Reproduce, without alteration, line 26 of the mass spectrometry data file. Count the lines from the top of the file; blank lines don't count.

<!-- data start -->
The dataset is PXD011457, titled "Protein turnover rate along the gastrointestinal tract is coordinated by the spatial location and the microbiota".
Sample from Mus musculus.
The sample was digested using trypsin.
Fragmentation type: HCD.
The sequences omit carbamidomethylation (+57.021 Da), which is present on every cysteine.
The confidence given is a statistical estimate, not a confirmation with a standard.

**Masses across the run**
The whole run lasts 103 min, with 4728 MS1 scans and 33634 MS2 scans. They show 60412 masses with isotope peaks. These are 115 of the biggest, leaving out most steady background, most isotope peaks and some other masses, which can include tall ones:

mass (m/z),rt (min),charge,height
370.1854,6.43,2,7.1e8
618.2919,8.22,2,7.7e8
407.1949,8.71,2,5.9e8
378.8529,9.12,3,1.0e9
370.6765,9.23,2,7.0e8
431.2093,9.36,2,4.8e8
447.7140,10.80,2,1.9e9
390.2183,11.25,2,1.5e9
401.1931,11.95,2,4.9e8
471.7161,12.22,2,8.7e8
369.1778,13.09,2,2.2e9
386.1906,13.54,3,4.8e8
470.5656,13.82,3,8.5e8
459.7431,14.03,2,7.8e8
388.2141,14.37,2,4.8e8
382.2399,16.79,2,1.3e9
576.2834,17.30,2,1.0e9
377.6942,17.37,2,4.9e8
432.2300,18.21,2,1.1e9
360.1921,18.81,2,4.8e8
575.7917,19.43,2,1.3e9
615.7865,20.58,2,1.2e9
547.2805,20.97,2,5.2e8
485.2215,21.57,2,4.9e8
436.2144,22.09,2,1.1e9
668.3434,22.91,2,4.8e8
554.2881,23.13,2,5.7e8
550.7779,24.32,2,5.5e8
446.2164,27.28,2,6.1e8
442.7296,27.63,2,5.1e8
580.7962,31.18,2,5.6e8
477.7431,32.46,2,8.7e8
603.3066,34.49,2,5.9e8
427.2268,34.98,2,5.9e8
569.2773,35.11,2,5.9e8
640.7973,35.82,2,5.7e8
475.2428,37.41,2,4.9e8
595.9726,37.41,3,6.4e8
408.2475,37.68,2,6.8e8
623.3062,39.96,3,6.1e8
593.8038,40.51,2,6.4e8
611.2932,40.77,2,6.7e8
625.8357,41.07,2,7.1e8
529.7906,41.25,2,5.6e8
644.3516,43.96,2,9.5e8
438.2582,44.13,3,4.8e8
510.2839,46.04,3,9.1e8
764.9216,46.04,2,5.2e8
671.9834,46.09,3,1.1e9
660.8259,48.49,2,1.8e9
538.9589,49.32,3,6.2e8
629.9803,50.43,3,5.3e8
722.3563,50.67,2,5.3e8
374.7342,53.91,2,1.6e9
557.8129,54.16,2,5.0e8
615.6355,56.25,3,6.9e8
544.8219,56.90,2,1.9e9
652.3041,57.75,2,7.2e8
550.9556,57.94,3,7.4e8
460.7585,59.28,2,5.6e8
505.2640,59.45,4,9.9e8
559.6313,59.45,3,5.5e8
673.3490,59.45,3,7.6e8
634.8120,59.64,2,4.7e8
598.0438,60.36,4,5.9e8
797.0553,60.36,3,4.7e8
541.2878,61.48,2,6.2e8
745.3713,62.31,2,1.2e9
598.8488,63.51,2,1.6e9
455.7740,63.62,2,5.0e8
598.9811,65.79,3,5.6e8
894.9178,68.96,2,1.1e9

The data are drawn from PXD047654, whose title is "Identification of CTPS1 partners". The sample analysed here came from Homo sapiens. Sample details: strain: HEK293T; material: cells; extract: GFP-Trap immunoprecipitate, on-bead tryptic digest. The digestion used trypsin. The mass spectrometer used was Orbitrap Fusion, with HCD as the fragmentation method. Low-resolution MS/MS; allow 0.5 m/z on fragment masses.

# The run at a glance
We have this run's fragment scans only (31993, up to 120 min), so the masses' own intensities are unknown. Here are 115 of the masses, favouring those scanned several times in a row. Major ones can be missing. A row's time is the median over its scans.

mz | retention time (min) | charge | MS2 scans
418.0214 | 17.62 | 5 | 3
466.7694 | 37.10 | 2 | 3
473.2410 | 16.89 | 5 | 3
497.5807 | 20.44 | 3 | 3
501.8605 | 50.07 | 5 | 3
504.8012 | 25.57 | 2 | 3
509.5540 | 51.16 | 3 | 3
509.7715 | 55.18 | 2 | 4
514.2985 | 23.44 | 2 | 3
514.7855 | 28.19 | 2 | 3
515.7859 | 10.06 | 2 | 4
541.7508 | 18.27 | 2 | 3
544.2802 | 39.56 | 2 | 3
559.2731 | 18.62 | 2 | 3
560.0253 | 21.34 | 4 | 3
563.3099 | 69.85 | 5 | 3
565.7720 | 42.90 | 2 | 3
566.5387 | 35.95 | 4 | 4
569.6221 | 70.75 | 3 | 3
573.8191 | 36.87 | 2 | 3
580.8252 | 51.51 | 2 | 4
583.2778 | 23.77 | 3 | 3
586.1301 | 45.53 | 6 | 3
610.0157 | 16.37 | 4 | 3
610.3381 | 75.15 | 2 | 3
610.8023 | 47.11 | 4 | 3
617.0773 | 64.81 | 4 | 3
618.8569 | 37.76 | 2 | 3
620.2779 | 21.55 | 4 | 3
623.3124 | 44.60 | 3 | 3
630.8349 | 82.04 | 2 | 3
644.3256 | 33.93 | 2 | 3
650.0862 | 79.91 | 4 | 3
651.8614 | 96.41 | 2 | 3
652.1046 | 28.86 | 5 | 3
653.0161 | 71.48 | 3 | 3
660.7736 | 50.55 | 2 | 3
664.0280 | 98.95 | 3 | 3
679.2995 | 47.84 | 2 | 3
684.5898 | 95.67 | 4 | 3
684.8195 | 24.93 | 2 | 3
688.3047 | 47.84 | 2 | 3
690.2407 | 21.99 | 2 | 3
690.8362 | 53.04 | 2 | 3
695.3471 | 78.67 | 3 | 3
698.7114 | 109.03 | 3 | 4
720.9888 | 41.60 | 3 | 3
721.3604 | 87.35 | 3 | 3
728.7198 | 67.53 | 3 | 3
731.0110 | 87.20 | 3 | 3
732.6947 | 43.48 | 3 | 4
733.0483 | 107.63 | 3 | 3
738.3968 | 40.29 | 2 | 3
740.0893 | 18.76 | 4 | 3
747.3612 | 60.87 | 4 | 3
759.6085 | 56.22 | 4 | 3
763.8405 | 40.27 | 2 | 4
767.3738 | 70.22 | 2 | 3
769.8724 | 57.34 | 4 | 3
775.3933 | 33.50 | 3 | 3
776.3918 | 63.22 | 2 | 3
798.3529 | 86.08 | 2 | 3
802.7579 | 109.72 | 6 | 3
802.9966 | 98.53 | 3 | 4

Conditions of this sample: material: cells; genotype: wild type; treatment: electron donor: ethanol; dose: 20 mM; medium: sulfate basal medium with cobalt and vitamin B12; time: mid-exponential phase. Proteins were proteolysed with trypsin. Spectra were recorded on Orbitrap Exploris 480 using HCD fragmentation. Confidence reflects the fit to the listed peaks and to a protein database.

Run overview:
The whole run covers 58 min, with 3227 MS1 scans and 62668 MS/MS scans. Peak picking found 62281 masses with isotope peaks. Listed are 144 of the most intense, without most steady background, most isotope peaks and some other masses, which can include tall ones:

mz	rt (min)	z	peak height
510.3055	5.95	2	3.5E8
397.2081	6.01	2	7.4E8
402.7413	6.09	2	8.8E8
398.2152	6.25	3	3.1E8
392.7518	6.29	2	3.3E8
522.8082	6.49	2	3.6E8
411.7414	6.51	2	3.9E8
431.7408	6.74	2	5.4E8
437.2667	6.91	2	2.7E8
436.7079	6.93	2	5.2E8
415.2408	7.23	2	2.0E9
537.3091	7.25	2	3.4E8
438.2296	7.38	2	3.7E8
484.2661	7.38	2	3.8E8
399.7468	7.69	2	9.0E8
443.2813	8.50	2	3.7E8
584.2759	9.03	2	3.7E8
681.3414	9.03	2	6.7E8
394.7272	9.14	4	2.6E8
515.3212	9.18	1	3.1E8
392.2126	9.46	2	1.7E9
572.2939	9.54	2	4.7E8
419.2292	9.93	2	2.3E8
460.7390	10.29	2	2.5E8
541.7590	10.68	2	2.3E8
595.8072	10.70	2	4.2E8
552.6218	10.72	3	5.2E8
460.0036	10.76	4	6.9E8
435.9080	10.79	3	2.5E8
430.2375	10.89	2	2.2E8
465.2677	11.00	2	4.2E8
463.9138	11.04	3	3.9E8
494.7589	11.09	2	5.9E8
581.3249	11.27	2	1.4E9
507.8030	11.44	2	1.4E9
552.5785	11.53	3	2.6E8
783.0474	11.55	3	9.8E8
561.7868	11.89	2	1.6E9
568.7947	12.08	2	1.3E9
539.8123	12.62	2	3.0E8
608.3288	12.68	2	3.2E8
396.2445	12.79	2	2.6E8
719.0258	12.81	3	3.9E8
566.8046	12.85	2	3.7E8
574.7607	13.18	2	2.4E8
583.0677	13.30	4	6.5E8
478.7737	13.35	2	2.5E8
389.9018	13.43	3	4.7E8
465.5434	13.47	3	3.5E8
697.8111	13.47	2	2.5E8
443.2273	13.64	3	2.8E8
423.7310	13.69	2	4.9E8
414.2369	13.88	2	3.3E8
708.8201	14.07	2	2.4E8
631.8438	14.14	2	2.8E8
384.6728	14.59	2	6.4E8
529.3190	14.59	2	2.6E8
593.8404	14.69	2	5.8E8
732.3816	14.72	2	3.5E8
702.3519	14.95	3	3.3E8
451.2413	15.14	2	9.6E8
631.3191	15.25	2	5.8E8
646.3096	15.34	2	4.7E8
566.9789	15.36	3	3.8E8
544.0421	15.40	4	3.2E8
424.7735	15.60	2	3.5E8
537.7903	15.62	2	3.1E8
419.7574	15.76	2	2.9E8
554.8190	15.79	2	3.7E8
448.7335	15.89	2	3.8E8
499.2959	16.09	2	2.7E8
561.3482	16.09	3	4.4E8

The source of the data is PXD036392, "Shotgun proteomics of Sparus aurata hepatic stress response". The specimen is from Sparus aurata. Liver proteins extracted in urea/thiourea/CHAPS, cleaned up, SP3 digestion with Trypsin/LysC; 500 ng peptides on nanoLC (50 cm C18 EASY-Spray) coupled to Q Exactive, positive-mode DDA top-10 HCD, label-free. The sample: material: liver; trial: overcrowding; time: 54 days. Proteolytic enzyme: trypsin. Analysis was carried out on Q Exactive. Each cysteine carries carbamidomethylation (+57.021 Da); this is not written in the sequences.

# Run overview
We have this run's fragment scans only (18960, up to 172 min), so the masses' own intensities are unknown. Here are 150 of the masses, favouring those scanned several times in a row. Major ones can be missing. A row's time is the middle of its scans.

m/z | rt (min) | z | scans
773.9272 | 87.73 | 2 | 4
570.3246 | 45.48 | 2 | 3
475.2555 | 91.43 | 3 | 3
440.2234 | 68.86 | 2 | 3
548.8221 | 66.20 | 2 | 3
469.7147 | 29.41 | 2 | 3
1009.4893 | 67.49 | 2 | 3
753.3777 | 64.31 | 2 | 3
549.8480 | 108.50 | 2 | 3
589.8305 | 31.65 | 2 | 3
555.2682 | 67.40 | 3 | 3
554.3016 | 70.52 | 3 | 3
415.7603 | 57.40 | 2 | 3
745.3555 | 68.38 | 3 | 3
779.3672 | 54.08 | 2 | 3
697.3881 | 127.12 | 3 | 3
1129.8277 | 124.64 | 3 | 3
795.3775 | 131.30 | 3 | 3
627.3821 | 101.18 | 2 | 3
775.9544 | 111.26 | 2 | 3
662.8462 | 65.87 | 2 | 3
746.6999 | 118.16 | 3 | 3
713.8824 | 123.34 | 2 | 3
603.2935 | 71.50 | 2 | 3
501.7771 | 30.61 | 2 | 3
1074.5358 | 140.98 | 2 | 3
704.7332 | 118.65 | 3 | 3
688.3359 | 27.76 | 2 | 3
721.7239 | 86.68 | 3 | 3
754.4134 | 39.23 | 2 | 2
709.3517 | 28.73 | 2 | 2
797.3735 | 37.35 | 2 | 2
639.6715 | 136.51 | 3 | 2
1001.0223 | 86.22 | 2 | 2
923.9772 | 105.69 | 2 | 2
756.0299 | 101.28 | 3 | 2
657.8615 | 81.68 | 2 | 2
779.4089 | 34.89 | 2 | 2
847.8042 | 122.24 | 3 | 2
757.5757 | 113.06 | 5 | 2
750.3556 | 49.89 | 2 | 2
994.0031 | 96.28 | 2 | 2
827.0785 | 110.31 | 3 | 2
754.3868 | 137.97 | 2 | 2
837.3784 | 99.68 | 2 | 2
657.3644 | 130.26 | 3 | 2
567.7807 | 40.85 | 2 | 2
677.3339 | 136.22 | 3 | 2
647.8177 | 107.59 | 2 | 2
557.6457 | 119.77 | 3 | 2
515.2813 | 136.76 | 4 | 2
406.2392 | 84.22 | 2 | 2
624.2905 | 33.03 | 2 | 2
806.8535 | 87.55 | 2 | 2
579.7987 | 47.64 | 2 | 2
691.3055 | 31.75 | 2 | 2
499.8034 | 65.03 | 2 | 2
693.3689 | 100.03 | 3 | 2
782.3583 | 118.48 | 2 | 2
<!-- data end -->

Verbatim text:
576.2834,17.30,2,1.0e9